City Council Questionnaire
The WCIA survey found that two-thirds of residents acknowledge that incidents of racism, harassment and discrimination have occurred in Wyoming and only one-third of respondents think they have been dealt with appropriately. If you were elected to City Council, what would you do to address that perceived gap?
I am eager to hear the report from the Mayor’s taskforce on diversity and inclusion and I anticipate supporting those recommendations and working to enact them during my second term on council if I’m re-elected. I also hope to keep pressure on our city manager to ensure that our police receive regular training on overcoming bias and I will continue to ask him to look for more diverse candidates when hiring new city employees.
Unfortunately, racism, harassment, and discrimination occurs in Wyoming, and I’ve had friends share their personal experiences of discrimination. These stories make me feel extremely sad, and I want to be part of creating a better future. We need to have a community where everyone feels safe, respected, and included. If I am elected to City Council, I will start by listening – I want to hear about any incident that occurs and how it impacted the people involved. When an issue involves a City event or a City employee, I will personally follow up to make sure the situation is resolved. Ideally all parties would meet so that real people take the place of biases, and we grow in empathy and community.
Gathering insights from residents; still studying the viewpoints among residents before giving anyone a a blanket answer; have now spoken 1-to-1 with about 550 Wyoming residents on 37 streets to understand their diverse viewpoints
I believe a key approach to preventing such incidents is creating awareness and proactively educating the people of our community though the various means available to the City, including the Wyoming Diversity and Inclusion task force. I would also make sure a continuing program providing appropriate training addressing racism, harassment and discrimination is provided to the services that interact with the residents of Wyoming.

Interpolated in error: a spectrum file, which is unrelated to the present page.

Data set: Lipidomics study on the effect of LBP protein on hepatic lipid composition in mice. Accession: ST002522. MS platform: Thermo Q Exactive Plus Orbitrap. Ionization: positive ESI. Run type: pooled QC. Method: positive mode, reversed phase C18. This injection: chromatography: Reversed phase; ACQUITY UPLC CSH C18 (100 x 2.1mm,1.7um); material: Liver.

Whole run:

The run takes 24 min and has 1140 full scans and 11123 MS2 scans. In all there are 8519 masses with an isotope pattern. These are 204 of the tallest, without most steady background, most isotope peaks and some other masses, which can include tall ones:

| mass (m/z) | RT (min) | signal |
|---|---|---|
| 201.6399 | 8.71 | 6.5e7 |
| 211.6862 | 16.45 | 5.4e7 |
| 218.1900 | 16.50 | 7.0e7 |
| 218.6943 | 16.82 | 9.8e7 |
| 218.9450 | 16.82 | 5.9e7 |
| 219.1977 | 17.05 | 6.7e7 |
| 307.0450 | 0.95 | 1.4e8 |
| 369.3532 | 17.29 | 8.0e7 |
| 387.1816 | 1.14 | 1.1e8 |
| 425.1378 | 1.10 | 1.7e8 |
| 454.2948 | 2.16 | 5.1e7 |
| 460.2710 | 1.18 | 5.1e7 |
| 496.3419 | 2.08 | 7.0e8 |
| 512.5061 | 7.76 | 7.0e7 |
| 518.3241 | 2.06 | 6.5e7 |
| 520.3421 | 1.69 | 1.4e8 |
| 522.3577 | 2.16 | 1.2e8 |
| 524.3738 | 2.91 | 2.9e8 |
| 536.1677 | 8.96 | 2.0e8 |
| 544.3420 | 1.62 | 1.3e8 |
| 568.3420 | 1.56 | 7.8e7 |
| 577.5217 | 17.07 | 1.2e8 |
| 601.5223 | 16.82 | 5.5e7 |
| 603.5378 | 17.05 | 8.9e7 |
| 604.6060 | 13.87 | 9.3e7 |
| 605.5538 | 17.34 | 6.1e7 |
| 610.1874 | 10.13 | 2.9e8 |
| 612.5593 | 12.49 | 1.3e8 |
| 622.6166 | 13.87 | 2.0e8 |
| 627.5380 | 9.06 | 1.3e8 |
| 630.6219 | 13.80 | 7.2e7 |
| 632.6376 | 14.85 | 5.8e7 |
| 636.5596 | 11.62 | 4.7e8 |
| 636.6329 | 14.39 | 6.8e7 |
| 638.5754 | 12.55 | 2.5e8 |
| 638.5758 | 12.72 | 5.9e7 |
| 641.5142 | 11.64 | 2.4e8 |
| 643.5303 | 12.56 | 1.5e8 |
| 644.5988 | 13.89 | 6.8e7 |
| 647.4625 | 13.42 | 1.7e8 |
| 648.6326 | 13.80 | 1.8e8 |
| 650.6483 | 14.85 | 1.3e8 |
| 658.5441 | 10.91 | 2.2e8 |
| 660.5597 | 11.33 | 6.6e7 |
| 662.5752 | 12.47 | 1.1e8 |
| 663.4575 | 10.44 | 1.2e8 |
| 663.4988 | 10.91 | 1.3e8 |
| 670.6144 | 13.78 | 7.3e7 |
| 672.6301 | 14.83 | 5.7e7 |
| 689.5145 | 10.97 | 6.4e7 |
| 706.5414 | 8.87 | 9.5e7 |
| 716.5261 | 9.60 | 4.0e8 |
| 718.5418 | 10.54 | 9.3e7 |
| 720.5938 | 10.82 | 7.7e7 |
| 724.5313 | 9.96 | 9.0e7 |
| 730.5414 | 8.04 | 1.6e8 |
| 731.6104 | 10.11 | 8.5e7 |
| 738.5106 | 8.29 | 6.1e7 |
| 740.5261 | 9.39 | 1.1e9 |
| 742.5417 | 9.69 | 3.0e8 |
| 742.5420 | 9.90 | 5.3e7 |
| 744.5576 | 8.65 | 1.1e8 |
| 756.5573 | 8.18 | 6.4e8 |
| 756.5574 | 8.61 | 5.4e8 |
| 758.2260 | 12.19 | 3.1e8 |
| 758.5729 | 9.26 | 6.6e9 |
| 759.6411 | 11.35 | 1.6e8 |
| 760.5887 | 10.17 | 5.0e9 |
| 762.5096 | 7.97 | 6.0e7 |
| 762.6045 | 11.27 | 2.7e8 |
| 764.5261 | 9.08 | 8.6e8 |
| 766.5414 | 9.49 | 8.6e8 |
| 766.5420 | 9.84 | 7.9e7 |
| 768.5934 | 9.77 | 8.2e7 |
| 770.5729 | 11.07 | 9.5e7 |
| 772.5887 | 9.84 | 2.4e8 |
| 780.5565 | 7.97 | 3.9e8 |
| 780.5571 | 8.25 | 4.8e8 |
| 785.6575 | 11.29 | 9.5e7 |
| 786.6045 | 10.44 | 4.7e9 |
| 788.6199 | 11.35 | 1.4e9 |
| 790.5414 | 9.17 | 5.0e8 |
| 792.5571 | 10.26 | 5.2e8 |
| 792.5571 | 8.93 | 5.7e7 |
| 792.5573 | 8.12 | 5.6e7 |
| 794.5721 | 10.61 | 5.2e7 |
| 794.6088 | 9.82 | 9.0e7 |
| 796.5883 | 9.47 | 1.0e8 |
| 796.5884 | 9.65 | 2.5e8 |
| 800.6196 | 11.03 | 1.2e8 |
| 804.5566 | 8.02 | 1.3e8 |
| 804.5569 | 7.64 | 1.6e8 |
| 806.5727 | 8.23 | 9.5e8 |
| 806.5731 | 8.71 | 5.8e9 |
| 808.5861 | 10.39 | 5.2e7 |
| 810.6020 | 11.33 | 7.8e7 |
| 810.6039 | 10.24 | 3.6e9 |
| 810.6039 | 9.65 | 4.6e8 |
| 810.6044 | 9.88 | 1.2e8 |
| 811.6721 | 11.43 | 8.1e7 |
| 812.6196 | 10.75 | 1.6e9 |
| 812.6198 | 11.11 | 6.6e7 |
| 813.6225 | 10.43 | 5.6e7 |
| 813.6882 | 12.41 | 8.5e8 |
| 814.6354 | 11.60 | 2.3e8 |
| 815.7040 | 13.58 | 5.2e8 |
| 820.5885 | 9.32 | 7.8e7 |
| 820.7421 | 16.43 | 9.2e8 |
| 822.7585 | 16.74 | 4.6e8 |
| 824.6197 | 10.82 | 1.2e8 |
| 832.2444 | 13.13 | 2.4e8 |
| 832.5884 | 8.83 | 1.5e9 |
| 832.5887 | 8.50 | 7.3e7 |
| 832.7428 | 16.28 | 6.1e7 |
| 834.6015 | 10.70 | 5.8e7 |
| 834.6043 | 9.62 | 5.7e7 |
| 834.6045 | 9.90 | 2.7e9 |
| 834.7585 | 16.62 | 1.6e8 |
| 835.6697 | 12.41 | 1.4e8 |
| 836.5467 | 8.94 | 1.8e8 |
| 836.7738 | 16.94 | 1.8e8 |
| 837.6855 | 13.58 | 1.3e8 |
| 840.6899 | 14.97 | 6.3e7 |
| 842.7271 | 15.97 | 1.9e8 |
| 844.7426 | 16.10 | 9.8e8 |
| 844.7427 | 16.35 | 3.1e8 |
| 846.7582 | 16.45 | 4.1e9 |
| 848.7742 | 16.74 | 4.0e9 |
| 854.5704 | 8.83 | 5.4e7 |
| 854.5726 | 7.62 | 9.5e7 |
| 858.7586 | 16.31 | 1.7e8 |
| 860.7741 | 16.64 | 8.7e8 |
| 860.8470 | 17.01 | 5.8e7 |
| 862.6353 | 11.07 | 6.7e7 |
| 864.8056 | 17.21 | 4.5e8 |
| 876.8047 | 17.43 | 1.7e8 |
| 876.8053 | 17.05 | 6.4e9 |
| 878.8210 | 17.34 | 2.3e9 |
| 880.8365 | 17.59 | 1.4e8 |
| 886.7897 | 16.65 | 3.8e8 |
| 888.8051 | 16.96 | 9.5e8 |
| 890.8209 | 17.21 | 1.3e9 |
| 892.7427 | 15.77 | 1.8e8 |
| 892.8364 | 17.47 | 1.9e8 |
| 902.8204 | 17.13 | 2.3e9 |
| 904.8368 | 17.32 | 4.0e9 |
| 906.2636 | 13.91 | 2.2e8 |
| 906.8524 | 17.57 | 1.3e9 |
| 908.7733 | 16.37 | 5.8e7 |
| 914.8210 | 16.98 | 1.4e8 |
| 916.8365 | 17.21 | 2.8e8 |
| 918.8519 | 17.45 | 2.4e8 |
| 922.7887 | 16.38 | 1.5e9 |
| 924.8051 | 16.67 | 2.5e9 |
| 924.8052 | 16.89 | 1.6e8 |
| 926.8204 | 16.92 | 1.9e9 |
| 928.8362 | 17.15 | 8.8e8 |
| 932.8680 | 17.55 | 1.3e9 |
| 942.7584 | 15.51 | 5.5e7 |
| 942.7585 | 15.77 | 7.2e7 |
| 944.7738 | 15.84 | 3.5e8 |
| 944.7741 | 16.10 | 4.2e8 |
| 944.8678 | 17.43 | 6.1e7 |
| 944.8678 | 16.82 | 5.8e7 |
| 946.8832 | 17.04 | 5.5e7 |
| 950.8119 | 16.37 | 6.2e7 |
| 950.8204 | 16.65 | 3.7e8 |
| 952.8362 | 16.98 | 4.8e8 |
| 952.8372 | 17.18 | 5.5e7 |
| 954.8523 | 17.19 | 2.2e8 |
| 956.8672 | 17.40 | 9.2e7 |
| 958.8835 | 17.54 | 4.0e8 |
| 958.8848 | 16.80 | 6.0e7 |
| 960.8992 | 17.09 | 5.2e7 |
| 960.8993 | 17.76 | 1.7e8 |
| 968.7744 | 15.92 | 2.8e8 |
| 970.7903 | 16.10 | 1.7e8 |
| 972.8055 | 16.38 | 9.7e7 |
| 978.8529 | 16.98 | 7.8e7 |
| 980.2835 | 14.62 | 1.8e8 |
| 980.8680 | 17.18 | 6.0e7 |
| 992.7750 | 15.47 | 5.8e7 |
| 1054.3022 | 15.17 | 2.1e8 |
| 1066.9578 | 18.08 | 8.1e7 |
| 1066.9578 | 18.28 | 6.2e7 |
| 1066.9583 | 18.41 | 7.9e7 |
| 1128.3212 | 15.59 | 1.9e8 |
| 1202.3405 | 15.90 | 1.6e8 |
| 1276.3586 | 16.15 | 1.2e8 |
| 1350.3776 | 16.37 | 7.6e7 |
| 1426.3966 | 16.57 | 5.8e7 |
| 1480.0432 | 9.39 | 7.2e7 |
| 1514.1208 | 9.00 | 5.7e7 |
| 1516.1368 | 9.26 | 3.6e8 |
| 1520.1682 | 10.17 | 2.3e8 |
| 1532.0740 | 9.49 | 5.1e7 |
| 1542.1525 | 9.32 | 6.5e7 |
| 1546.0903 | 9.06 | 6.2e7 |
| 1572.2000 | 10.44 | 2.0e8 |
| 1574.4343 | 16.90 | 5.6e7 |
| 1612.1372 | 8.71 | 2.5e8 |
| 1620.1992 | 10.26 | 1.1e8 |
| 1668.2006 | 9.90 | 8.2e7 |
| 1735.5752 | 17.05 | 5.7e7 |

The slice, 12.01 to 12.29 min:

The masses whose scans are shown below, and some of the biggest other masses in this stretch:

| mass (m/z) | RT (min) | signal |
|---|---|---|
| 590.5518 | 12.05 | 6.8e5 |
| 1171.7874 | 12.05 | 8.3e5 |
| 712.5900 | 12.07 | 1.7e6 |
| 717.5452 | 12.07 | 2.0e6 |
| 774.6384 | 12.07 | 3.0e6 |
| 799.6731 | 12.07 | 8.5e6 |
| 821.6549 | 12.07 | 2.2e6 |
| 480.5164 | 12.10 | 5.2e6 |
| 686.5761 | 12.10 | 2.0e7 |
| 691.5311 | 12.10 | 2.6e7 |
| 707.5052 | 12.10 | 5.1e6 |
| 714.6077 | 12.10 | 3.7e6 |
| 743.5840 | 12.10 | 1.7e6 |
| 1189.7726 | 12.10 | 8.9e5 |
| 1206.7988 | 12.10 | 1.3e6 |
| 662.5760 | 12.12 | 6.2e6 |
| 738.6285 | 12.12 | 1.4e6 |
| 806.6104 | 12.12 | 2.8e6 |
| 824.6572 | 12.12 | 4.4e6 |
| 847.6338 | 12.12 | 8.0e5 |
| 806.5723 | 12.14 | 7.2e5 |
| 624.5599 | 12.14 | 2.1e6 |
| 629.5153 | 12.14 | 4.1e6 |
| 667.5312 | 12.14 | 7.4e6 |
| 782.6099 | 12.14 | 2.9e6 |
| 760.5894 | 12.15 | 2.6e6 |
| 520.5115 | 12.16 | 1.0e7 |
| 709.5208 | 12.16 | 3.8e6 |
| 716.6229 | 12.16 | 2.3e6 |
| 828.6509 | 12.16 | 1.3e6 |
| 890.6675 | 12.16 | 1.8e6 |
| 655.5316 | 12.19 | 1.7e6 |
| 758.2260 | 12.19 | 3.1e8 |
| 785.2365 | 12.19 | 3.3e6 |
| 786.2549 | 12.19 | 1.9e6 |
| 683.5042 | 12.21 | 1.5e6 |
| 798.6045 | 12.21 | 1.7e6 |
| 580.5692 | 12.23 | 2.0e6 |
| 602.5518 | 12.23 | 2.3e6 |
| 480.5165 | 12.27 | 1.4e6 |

It is unfortunate that residents feel this way. As a neighbor, I am someone that others can trust to talk to about situations like this and strategize how to work together to resolve it. As a member of City Council, I would implement strategies to help residents identify when they encounter a situation of racism, harassment and discrimination and what to do. I recently worked with the Oxford Lane Library to bring “Bystander Intervention Training” to the Oxford community as a part of my involvement in the Asian, Asian-American Faculty & Staff Association. I believe that opportunities like these can lead to combat incidents of racism, harrassment and discrimination.
The Diversity, Equity and Inclusion Taskforce just shared its recommendations with city council. I believe the great strength of their effort was asking to begin data gathering and tracking so staff can be rewarded in annual reviews/raises for doing an excellent job at providing top service to all residents. Such tracking should also show any bias on the job and be dealt with appropriately.
Improving recruitment to increase the diversity of the volunteers on our commissions is also another means of bringing a range of people together around shared, common goals, and I hope, through more inclusion, decrease the commonality of discriminatory behavior.
Now, the more complex matter is bias among neighbors. We know it exists. We are not an island somehow spared from the shadow of racism. I believe our police are working on ways to deal with calls that seem motivated by profiling and how to re-educate callers. It’s a good step but is unlikely to change a resident’s heart. I’ve been speaking with faith leaders about ways to create events that allow for civil, open exchange of ideas among diverse residents to begin modeling being open to others from different backgrounds.